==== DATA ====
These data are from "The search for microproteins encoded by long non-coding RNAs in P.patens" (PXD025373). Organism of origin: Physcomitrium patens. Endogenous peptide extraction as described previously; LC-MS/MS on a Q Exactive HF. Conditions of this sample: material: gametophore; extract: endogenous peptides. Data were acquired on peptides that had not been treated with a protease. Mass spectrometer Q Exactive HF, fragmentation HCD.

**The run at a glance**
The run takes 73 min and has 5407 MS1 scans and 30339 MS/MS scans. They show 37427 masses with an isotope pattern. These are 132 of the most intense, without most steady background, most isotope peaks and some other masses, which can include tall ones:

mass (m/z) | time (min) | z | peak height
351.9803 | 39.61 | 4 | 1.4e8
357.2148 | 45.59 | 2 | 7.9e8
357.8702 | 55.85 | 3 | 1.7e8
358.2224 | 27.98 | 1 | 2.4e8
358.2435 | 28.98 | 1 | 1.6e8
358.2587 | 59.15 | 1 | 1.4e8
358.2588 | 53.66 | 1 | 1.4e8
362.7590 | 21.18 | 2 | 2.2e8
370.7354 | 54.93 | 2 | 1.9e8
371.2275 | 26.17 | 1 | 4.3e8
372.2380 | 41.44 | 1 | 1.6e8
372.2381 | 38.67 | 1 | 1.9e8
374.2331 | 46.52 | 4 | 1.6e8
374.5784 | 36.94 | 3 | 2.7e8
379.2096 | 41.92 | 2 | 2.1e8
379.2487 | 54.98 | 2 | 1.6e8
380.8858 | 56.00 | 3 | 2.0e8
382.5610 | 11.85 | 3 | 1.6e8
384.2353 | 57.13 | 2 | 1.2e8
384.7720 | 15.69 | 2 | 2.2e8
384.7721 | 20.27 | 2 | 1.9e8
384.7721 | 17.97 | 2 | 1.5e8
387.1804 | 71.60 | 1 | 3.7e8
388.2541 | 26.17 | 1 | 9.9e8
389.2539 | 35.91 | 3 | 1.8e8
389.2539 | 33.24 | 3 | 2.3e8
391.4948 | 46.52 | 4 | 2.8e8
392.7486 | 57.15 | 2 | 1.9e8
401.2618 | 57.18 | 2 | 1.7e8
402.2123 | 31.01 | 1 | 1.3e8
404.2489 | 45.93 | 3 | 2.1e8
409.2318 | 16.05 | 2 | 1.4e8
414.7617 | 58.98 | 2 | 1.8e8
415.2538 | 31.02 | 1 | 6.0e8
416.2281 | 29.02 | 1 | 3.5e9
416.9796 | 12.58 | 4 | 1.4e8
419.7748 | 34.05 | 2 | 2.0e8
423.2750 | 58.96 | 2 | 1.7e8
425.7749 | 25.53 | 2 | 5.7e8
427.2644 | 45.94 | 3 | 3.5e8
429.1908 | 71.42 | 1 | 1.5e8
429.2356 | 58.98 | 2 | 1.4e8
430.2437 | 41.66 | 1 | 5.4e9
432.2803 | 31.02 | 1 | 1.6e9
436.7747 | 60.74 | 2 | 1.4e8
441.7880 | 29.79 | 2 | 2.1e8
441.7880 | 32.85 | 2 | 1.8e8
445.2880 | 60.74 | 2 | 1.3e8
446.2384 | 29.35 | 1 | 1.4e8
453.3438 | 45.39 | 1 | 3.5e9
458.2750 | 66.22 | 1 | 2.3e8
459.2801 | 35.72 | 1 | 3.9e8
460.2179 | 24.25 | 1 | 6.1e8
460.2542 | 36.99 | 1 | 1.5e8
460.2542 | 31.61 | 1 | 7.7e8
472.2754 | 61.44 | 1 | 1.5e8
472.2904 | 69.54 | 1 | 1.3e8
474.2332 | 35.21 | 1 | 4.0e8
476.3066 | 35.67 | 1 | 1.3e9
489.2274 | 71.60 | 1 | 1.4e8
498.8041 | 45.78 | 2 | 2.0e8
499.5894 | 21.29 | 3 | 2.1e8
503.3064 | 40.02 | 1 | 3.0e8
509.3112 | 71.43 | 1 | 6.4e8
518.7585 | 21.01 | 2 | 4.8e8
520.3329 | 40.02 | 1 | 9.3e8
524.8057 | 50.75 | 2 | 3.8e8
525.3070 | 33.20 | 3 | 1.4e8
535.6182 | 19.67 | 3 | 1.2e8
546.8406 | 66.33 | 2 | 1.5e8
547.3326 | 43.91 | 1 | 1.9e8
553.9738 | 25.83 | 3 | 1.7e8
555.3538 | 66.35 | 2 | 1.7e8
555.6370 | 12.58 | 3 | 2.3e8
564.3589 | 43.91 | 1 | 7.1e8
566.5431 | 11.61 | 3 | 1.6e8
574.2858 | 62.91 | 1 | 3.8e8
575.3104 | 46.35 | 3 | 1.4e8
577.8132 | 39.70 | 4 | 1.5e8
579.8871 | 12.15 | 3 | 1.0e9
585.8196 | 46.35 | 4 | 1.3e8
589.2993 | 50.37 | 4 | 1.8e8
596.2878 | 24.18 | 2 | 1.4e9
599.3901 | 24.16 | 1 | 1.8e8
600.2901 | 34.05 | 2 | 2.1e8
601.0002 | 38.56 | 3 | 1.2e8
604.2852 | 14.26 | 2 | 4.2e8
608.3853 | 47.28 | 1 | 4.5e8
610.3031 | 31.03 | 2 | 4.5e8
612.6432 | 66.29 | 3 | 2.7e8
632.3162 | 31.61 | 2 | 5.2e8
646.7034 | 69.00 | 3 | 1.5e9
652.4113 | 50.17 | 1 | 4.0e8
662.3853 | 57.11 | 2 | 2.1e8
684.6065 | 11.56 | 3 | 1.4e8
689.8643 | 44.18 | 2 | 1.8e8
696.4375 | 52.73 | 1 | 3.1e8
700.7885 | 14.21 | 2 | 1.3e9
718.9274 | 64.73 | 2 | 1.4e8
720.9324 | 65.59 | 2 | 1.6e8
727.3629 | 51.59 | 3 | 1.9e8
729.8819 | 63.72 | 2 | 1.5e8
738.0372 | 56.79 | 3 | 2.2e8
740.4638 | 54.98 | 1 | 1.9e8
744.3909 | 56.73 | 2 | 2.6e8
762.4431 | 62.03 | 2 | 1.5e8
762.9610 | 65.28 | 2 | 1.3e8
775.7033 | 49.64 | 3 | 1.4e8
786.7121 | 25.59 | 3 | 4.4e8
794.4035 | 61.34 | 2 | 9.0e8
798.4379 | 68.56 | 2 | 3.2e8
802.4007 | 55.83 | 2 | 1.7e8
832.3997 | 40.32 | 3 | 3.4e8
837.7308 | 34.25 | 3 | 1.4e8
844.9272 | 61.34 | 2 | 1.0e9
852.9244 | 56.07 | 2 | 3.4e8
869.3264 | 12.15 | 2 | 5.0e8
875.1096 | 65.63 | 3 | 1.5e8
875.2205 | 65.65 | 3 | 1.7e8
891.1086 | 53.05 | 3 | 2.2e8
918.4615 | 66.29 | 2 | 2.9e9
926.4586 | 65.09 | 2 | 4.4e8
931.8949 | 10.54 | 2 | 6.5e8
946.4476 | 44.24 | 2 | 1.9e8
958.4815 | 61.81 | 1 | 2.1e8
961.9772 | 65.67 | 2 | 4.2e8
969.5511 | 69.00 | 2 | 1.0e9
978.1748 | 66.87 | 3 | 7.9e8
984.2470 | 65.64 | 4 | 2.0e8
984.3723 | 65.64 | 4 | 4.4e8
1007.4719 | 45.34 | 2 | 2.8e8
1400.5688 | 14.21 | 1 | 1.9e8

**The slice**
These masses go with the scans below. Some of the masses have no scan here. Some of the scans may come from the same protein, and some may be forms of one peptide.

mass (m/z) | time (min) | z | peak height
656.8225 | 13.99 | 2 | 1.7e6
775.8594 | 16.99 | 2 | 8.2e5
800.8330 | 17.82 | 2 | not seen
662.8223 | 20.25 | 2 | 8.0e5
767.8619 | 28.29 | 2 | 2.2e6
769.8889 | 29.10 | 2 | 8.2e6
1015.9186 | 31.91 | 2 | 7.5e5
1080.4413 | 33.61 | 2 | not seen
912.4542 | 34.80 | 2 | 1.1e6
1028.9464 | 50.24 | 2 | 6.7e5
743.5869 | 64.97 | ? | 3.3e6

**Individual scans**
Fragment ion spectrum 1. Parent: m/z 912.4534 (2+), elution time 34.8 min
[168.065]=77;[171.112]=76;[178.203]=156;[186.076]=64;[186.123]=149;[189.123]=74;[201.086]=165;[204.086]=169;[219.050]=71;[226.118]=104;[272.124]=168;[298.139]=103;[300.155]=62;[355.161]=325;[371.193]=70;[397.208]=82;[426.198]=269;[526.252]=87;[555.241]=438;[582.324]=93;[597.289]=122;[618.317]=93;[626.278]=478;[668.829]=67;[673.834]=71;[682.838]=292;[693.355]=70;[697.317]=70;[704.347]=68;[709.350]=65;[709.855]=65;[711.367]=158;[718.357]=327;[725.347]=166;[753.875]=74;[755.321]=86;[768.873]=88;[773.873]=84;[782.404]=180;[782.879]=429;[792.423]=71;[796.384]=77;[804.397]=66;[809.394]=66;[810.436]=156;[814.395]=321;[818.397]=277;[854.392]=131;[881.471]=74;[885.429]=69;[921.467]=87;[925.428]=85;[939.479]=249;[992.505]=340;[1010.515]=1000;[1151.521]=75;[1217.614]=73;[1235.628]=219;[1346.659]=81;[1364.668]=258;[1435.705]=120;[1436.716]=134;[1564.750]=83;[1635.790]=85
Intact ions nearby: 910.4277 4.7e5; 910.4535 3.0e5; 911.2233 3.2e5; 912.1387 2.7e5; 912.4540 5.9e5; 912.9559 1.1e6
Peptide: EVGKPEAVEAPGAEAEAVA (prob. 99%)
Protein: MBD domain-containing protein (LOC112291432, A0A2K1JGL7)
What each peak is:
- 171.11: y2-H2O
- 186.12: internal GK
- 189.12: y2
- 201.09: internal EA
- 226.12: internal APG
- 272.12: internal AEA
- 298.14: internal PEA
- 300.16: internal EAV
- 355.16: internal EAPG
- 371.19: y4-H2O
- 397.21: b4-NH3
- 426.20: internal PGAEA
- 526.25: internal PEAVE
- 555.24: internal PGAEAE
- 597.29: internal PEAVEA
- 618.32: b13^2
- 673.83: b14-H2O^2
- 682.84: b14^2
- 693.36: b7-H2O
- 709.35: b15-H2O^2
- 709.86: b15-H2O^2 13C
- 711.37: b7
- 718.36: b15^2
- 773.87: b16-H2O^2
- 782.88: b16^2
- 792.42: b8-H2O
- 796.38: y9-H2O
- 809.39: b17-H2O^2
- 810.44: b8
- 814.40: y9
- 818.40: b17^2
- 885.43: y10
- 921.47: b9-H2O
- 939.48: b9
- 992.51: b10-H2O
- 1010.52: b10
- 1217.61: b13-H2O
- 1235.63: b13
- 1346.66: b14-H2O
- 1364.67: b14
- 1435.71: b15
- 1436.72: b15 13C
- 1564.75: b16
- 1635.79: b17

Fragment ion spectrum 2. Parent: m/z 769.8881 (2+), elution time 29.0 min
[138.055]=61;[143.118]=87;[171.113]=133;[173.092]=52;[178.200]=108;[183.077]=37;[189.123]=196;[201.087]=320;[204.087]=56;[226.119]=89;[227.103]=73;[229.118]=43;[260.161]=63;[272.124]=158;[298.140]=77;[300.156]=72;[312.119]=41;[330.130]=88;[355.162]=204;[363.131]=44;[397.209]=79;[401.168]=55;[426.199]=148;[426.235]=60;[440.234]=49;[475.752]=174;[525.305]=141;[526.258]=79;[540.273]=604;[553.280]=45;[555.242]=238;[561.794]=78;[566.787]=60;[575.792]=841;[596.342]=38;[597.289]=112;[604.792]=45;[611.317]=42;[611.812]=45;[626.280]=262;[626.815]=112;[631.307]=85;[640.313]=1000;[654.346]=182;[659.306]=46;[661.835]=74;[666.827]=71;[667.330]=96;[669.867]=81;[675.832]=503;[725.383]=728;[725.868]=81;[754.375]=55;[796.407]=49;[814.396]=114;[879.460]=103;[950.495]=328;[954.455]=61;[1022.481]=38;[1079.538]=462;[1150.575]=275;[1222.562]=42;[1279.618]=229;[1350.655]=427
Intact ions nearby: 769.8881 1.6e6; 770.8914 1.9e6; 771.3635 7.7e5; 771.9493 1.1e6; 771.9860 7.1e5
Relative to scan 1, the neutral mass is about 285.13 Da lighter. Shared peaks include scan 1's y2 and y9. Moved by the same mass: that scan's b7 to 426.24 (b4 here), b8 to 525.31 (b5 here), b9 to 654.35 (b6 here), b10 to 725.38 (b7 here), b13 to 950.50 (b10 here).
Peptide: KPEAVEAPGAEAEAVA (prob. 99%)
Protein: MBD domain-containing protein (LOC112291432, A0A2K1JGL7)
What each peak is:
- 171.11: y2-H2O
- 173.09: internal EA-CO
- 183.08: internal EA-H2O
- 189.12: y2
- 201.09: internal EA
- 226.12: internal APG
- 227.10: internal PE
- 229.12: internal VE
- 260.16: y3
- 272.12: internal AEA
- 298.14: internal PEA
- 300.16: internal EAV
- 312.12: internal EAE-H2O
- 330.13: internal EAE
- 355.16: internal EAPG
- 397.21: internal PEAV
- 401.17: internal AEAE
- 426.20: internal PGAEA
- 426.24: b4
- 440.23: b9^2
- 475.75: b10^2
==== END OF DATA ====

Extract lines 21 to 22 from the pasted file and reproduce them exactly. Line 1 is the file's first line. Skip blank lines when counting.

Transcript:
380.8858 | 56.00 | 3 | 2.0e8
382.5610 | 11.85 | 3 | 1.6e8